Broadly speaking, succulents need fast-draining soil in order to thrive. Quick-draining soil like cactus and succulent soil mixes allow plants to absorb enough water but dry fast enough to avoid potential root rot.

It is important to note that there are some succulent varieties that prefer specialized soil.

2. Containers with drainage holes

Unless you plant your succulents directly on the ground, you will need to use pots.

However, do not use the same pots you use for your other plants. Succulents need containers with drainage holes that help the soil dry quicker.

Many seasoned succulent growers swear by the effectiveness of terracotta and unglazed ceramic pots which facilitate quicker wicking of excess moisture from the soil.

3. Correct watering technique and schedule

Incorrect watering is one of the top reasons why succulents die.

Although succulents require less water when compared to other plants, they still need water. If you plan to collect succulents, it is not necessary to schedule your watering sessions.

Instead, you should only water your succulents when the soil in their containers is already dry. This prevents extra moisture from sitting in the soil for an extended period. The presence of extra moisture in the soil is the primary reason for root rot which actually kills succulents.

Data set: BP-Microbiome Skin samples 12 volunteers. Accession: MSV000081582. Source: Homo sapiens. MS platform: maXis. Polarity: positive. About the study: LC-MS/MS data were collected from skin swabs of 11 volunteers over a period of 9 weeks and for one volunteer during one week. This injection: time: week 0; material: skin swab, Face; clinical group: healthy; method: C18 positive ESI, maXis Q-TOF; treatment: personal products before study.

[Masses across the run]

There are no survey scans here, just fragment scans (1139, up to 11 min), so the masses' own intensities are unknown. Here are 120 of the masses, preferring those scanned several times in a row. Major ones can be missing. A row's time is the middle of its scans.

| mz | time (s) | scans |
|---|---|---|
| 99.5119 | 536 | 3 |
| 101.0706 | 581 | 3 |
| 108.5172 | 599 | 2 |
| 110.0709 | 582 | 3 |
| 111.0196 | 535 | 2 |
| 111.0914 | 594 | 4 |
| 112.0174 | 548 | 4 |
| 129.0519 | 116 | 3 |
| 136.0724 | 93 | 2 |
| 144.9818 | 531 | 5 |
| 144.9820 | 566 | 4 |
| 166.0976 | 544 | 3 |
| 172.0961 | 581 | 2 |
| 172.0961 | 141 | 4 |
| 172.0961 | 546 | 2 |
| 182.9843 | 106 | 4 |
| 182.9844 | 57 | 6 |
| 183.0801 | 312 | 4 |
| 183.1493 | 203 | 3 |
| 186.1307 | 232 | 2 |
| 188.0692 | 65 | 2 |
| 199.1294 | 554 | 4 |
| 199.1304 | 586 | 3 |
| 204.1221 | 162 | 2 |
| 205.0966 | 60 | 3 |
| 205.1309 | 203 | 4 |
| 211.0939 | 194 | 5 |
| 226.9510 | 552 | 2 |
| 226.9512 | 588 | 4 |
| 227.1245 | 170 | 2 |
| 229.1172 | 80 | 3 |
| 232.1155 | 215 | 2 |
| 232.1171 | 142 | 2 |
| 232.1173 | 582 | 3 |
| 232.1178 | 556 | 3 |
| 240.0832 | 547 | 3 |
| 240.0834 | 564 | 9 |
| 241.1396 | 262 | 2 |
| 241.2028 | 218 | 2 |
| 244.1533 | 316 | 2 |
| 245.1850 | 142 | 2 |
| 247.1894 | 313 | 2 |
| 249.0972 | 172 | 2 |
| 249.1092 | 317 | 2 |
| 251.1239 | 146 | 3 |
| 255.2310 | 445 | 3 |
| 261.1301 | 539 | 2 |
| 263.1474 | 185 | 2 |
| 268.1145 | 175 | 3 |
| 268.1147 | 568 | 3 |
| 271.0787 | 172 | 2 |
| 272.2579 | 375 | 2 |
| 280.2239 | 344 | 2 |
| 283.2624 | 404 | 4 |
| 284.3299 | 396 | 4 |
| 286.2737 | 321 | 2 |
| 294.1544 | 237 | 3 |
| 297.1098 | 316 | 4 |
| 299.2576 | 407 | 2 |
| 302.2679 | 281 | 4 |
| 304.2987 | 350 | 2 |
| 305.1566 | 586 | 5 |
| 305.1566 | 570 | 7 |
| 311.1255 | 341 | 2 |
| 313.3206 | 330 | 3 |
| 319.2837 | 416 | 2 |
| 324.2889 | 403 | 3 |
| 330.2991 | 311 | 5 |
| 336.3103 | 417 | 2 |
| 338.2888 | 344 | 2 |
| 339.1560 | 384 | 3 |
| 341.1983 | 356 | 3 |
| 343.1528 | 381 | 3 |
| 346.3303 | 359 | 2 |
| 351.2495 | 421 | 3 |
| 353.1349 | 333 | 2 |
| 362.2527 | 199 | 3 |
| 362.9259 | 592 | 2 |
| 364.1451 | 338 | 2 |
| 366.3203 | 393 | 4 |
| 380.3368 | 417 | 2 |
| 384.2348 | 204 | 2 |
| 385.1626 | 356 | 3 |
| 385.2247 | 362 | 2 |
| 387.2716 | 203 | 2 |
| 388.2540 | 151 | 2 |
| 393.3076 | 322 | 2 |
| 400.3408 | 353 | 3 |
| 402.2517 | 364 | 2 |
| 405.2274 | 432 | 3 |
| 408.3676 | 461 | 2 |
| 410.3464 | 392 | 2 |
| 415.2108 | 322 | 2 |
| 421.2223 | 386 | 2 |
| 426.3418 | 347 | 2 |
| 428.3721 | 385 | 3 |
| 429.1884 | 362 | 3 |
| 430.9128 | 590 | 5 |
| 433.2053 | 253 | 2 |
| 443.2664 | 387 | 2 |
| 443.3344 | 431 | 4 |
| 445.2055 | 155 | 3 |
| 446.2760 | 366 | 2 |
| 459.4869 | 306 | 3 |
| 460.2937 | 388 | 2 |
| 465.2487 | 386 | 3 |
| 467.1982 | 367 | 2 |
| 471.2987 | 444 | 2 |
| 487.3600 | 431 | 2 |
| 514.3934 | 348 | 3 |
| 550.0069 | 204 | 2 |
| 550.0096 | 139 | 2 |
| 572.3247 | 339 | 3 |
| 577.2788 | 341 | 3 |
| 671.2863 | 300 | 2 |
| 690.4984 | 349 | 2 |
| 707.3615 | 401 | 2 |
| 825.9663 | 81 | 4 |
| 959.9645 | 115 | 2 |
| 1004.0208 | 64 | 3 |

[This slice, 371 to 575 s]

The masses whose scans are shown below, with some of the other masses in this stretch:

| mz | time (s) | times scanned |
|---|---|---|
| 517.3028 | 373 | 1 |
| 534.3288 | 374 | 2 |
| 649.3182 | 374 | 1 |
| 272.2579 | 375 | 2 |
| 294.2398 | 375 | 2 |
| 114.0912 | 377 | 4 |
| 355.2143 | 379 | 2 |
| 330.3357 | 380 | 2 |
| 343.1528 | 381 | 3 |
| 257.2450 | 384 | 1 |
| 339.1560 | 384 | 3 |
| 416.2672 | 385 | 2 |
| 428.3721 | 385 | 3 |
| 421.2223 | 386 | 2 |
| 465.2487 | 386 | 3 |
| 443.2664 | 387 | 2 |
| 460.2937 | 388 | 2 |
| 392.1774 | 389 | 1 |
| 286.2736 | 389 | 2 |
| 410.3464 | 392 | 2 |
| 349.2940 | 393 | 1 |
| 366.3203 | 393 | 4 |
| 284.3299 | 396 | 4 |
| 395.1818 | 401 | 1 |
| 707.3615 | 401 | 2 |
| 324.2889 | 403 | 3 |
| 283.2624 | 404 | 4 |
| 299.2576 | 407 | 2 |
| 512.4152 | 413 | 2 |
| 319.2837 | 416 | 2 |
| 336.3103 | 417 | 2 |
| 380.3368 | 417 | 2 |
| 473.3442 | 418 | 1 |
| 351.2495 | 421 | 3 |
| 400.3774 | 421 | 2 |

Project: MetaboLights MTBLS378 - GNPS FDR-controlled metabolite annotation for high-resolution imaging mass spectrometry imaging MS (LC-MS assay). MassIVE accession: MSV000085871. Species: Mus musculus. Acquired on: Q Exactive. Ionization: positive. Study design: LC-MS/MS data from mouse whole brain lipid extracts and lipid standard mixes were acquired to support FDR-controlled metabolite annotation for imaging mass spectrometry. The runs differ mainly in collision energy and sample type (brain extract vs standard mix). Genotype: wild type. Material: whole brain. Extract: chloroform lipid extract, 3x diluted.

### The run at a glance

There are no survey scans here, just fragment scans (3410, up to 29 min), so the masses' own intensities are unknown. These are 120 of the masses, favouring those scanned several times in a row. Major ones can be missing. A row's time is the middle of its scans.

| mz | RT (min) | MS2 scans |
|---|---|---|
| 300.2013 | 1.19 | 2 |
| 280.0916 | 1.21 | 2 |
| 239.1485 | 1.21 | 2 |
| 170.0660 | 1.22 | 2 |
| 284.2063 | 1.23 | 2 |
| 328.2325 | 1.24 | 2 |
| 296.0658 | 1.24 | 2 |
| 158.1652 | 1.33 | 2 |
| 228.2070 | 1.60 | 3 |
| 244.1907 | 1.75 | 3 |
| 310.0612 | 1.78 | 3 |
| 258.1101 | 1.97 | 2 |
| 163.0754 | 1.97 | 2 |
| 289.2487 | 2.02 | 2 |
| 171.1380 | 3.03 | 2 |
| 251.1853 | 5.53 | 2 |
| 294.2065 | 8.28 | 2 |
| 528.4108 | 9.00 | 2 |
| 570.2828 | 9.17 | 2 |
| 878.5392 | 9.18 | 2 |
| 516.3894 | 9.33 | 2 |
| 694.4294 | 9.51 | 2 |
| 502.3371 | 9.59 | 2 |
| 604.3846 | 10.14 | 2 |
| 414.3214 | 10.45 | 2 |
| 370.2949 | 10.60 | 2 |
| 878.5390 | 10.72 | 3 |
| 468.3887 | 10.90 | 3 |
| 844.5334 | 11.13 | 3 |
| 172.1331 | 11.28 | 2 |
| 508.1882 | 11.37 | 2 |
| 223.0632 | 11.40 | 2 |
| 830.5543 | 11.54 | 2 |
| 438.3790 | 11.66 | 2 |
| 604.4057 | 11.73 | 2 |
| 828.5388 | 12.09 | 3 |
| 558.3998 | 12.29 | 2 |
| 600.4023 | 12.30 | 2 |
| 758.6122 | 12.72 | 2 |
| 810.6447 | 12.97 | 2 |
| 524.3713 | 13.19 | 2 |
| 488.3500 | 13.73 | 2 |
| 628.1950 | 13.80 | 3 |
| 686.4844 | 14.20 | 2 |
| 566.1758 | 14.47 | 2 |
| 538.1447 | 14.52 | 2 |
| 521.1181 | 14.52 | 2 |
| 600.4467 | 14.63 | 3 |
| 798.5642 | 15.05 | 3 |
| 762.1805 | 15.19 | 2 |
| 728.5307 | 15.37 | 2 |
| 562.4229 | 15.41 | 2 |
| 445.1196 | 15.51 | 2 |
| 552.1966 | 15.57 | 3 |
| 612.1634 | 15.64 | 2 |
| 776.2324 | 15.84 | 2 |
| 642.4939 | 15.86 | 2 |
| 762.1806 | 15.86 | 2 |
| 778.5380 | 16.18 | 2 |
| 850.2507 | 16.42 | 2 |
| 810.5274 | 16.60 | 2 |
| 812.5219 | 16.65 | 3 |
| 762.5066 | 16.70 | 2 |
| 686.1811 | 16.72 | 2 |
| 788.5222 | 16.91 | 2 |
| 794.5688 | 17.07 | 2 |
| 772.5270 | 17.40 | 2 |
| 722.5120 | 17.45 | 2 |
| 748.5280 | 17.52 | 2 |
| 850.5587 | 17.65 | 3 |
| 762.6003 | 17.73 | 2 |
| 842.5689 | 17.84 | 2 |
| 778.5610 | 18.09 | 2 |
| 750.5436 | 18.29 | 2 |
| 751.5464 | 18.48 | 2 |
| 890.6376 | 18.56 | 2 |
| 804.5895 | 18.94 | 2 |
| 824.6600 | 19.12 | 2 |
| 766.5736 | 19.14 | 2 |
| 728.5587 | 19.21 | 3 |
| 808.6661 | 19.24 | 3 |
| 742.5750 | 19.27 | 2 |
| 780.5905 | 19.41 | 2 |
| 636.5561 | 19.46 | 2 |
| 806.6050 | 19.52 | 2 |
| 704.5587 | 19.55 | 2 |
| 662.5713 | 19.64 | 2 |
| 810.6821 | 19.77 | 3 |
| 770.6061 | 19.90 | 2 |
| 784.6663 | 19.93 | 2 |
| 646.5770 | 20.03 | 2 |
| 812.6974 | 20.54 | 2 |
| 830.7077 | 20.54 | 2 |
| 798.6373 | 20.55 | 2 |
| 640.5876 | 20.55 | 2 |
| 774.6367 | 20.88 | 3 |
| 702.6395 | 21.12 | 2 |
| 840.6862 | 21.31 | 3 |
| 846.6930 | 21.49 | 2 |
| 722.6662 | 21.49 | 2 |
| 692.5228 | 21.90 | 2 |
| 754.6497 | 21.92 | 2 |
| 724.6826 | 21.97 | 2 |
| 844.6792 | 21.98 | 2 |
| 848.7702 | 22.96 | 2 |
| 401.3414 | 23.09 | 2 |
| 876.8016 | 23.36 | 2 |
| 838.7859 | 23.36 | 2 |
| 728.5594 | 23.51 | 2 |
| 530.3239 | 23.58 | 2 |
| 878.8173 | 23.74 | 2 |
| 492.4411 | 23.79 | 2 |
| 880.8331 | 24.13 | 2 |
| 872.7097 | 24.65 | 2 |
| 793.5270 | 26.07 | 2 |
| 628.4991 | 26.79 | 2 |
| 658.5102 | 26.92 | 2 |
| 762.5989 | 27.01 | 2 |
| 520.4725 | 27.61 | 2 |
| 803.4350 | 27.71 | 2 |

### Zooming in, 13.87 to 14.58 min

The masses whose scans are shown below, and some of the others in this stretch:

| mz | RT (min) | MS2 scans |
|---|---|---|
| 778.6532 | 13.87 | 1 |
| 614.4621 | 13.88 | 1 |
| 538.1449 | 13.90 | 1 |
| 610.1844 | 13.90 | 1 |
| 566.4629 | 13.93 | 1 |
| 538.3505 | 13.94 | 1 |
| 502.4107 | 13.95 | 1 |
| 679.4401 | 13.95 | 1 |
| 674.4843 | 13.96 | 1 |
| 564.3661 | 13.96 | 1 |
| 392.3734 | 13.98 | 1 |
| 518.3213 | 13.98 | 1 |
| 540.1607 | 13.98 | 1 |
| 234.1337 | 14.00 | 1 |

It is also vital to learn the proper way of watering succulents. Instead of pouring water on top of the whole plant, you should pour the water into the soil. Like the roots, succulent leaves can rot when exposed to excessive moisture.

4. Adequate sunlight

How much sunlight do succulents need? There is no specific answer to this question because the needs of each variety and species vary. Some may require more sunlight while others can easily thrive in low light conditions.

Generally speaking, succulents need between three to six hours of direct sunlight. Your particular plant may need more or less. Some succulents may even prefer the shade or filtered sunlight over direct sunlight.

If you do not have an area in your home that can provide adequate sunlight in your home, you should strongly consider using grow lights for your plants.

Succulents that do not receive enough light can stretch their bodies and take on a pale hue.

Conclusion

Seeing your new succulent grow into maturity can be exciting, especially if you are starting.

However, succulents typically grow slower than other plants. Do not get frustrated if your plant does not seem to be growing.

Continue to provide it with proper care and before you know it, your plant has reached its maturity and full potential. Be on the lookout for symptoms and act fast if you see something wrong with your plant.

Image: istockphoto.com / evgenyb